However, they are brittle and vulnerable to earthquake. Hence, most catastrophic effects on every earthquake happen to take place on masonry buildings. But where there is will, there is idea. Engineers and scientists have done plenty of researches on such construction practices for making buildings which can resist great amount of vertical and horizontal forces that resembles earthquake force. Findings from various kinds of shake table shows that masonry can be made earthquake-proof with application of earthquake resisting components. As per Sarkar (2006), earthquake casualties are caused by inappropriately built masonry. Therefore, construction of earthquake resistant masonry requires careful consideration and application of three reinforced cement concrete bands at three different heights of a building; plinth height, lintel height and roof height. Nowadays, this is a general practice in various earthquake resistant housing constructions. This practice helps enhance with the firmness of structures which then can sufficiently withstand average earthquakes forces. Making reinforced cement concrete band might be more reliable and more expensive as well. If Reinforced concrete band is unaffordable, finely seasoned good quality wood or bamboo can be used as a cheaper material for making the bands which also serves well enough.

Low Cost Construction Buildings

Other Low Cost Construction Materials and Practices

There are many other low cost materials for construction. For instance, Wardah tumbler tile is a lighter, cheaper, durable and is a weather resistance material for roofing purpose. Ferro cement is another option for roofing and walls. It is prepared by putting cement mortar and closely-spaced-wire-mesh together to make stiff and thin structure. Flash sand lime bricks, Clay Fly-ash Burnt Bricks, Fly-ash Based Light Weight Aerated Concrete Walling and Roofing Blocks, Cement Bonded Fiber Roofing Sheets, Clay Red Mud Burnt Bricks, Gypsum Based Ceiling Tiles, Panel Blocks and Door/Window Shutters, Pre-cast Stone Blocks, Pre-cast Hollow Concrete Blocks, Pre-cast RCC Door and Window Frames, Pre-cast Plank and Joist Flooring/Roofing, Holo-Pan System are other cheaper construction materials. If rice husk is easily available, rice husk ash is a cost effective building material.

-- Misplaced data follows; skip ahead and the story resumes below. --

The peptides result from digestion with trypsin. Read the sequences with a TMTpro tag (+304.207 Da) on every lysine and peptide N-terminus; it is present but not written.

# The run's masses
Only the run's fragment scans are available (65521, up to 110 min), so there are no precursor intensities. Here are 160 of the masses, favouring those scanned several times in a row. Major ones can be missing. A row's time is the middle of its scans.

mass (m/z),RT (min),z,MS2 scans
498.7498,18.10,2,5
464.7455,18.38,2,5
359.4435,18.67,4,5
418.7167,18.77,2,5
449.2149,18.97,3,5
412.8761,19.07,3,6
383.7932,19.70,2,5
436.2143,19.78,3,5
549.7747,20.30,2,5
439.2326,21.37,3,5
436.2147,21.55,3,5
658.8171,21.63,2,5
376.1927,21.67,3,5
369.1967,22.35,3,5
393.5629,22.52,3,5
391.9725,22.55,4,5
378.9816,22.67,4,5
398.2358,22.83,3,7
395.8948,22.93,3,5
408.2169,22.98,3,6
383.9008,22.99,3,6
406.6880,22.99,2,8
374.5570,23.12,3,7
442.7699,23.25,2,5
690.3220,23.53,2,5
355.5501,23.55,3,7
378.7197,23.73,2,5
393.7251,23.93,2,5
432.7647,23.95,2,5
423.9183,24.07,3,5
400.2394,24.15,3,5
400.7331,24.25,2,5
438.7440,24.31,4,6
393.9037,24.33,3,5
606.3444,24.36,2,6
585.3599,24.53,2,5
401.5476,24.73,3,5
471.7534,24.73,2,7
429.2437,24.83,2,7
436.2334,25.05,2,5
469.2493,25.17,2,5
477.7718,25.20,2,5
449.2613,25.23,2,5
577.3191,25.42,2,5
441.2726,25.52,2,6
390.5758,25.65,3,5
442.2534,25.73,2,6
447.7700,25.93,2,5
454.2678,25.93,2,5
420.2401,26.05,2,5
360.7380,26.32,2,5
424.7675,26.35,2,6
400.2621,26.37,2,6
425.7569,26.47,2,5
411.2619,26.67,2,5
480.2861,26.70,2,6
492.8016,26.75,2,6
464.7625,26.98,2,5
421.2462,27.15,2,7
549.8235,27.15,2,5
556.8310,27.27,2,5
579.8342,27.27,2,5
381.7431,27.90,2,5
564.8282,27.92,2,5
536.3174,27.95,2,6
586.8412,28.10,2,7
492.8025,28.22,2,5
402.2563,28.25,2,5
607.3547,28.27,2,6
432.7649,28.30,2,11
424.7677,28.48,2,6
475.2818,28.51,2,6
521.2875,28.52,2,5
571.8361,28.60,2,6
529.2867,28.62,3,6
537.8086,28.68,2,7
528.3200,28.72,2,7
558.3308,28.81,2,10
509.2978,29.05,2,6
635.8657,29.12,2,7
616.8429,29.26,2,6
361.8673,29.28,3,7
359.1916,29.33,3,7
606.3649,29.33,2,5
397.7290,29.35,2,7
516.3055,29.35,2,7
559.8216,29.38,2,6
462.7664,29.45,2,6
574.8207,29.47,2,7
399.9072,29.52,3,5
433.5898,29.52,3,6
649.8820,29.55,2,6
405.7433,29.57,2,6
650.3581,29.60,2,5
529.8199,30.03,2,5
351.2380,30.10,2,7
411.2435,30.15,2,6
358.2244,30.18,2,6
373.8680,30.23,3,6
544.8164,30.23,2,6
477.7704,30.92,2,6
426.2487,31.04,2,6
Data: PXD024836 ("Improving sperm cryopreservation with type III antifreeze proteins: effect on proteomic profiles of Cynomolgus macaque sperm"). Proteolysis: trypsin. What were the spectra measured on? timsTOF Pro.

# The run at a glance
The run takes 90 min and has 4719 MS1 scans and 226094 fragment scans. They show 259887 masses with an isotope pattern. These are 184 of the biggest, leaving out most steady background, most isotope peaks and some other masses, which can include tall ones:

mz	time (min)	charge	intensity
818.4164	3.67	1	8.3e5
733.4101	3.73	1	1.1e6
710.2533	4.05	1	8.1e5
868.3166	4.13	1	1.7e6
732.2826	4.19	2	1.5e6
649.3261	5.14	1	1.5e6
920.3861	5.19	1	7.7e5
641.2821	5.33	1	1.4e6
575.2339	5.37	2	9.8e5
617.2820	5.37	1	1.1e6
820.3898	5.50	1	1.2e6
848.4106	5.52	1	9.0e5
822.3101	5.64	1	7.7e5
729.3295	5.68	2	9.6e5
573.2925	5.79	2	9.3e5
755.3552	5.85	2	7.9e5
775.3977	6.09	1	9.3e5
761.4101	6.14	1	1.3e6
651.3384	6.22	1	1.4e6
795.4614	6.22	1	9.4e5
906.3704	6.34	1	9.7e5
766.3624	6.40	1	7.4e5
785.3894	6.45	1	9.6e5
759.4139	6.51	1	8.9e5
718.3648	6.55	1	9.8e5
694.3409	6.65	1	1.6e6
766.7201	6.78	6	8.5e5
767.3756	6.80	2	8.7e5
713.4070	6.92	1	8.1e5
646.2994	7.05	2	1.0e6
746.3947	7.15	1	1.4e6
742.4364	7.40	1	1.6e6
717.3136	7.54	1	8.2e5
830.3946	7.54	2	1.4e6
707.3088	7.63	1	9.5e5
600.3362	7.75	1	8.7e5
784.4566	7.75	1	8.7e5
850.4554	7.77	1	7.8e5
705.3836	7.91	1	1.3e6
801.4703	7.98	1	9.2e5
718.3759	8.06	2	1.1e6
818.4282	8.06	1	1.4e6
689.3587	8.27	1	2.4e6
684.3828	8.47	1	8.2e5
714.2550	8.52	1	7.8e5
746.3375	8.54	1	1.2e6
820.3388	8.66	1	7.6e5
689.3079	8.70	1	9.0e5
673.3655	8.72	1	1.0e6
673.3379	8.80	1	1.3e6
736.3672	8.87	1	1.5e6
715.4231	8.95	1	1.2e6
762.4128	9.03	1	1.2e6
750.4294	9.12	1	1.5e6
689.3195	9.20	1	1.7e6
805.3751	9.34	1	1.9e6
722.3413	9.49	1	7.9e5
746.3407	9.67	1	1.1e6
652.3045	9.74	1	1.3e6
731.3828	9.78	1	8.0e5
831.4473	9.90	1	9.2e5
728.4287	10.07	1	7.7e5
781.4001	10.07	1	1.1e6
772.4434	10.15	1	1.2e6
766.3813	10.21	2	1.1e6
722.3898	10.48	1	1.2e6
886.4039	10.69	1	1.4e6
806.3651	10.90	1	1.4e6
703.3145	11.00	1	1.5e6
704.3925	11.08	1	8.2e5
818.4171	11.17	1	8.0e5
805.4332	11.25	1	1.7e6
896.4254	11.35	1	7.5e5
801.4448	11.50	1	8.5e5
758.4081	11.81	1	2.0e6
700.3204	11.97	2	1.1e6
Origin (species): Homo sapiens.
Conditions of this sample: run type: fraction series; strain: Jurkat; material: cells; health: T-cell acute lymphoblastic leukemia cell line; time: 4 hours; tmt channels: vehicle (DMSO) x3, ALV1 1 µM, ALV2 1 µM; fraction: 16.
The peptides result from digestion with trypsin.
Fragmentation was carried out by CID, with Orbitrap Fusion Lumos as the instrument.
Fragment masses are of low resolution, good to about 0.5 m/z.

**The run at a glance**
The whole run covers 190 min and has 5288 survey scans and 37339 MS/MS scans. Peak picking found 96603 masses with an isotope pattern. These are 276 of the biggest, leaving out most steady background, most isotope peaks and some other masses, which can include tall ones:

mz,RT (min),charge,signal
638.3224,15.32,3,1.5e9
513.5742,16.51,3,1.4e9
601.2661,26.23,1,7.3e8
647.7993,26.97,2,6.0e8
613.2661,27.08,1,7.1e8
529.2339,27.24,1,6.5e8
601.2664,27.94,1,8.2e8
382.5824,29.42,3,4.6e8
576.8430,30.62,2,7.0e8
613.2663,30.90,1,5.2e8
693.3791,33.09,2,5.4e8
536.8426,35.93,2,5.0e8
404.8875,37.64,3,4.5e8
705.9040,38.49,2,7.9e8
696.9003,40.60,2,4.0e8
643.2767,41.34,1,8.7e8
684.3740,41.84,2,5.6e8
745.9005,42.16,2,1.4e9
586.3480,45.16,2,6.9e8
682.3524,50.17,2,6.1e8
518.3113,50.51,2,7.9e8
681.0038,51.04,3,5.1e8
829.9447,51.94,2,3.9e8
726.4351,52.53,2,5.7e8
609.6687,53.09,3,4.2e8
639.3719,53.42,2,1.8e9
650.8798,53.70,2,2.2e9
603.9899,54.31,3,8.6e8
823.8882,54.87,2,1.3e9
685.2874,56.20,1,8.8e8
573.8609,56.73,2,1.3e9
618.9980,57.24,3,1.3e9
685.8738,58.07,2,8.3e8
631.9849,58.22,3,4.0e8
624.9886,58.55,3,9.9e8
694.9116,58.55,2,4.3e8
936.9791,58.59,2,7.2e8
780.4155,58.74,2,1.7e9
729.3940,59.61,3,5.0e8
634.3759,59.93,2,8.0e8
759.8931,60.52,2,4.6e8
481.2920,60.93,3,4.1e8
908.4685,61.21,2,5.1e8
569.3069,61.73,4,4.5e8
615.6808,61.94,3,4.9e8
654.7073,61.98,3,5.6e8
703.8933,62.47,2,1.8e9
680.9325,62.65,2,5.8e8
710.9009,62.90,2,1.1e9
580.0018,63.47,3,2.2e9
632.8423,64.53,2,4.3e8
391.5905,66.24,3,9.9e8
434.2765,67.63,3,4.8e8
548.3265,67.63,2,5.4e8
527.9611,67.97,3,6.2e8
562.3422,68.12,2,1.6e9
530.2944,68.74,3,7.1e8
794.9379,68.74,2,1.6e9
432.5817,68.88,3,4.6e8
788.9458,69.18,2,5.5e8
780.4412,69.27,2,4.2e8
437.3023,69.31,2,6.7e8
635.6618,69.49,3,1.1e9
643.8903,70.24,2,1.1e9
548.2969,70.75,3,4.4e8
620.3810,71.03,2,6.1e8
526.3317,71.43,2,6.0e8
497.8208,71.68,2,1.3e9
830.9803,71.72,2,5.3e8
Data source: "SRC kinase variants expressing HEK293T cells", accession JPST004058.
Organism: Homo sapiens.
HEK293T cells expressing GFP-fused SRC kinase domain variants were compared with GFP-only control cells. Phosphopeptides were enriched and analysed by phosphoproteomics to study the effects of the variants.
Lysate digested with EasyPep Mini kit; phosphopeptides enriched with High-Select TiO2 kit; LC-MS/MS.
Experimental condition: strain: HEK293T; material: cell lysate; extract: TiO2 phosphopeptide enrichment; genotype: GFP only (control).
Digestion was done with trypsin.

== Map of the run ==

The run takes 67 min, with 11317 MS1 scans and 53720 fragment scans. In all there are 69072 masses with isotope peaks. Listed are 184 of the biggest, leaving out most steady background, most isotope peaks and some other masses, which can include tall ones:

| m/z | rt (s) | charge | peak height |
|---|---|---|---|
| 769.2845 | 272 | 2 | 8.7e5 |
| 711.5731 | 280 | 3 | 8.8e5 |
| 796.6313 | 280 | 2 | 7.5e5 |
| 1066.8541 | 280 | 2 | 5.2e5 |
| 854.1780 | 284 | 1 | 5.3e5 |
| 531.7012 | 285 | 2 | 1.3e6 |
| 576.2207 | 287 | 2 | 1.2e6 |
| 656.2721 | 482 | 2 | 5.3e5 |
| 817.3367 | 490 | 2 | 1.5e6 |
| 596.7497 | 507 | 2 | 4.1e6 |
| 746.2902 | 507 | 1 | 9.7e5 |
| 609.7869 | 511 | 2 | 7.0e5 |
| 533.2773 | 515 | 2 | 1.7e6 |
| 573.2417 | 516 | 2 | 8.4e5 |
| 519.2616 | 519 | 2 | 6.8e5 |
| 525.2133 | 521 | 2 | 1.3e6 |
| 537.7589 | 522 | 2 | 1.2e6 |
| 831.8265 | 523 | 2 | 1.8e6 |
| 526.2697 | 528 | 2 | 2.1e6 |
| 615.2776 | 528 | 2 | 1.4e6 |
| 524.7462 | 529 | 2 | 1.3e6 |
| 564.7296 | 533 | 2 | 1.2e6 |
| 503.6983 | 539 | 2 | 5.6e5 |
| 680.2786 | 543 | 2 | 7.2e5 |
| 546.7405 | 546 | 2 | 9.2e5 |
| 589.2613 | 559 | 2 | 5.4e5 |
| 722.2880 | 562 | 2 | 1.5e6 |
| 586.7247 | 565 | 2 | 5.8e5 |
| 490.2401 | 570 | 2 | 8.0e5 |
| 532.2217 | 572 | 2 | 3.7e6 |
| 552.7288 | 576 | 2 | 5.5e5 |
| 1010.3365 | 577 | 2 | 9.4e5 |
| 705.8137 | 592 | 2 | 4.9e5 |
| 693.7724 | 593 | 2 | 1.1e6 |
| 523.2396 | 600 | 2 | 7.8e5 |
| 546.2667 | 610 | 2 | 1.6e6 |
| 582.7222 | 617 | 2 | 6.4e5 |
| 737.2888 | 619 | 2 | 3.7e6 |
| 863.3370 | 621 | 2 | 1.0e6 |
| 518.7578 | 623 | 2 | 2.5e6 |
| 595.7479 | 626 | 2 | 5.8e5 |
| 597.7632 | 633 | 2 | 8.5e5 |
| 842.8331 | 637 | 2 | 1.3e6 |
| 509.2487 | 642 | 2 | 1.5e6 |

Conclusion

Experience in past earthquakes has demonstrated that many common buildings and typical methods of construction lack basic resistance to earthquake forces. In most cases this resistance can be achieved by following simple, inexpensive principles of good building construction practice. Adherence to these simple rules will not prevent all damage in moderate or large earthquakes, but life threatening collapses should be prevented, and damage limited to repairable proportions. These principles fall into several broad categories:

  • Planning and layout of the building involving consideration of the location of rooms and walls, openings such as doors and windows, the number of storeys, etc. At this stage, site and foundation aspects should also be considered.
  • Lay out and general design of the structural framing system with special attention to furnishing lateral resistance, and
  • Consideration of highly loaded and critical sections with provision of reinforcement as required.

An overview of structural action, mechanism of damage and modes of failure of buildings and some general principles are as follows:

  • Structures should not be brittle or collapse suddenly. Rather, they should be tough, able to deflect or deform a considerable amount.
  • Resisting elements, such as bracing or shear walls, must be provided evenly throughout the building, in both directions side-to-side, as well as top to bottom.
  • All elements, such as walls and the roof, should be tied together so as to act as an integrated unit during earthquake shaking, transferring forces across connections and preventing separation.
  • The building must be well connected to a good foundation and the earth. Wet, soft soils should be avoided and the foundation must be well tied together, as well as tied to the wall. Where soft soils cannot be avoided, special strengthening must be provided.
  • Care must be taken that all materials used are of good quality, and are protected from rain, sun, insects and other weakening actions, so that their strength lasts.
  • Unreinforced earth and masonry have no reliable strength in tension, and are brittle in compression. Generally, they must be suitably reinforced by steel or wood.

Earthquake construction means implementation of seismic design to enable building and non-building structures to live through the anticipated earthquake exposure up to the expectations and in compliance with the applicable building codes.

Design and construction are intimately related. To achieve a good workmanship, detailing of the members and their connections should be, possibly, simple. As any construction in general, earthquake construction is a process that consists of the building, retrofitting or assembling of infrastructure given the construction materials available.  Each construction project requires a qualified team of professionals who understand the basic features of seismic performance of different structures as well as construction management.

References:

http://www.mtnforum.org/sites/default/files/publication/files/affordable_earthequake-resistant.pdf

http://iisee.kenken.go.jp/worldlist/24_India/24_India_Code.pdf

http://unesdoc.unesco.org/images/0022/002290/229059E.pdf

http://www.nicee.org/iaee/E_Chapter3.pdf

http://www.iitk.ac.in/nicee/EQTips/EQTip11.pdf

http://www.ndma.gov.in/images/cbt/conference/Mr.%20D%20Bhadra,%20BIS.pdf

http://economictimes.indiatimes.com/articleshow/47138373.cms?utm_source=contentofinterest&utm_medium=text&utm_campaign=cppst

http://www.usatoday.com/story/news/world/2015/04/25/nepal-earthquake-things-to-know/26367507/

http://www.mydigitalfc.com/real-estate/reality-check-026

http://zeenews.india.com/news/india/earthquake-wake-up-call-for-govt-need-better-building-tech-expert_1585091.html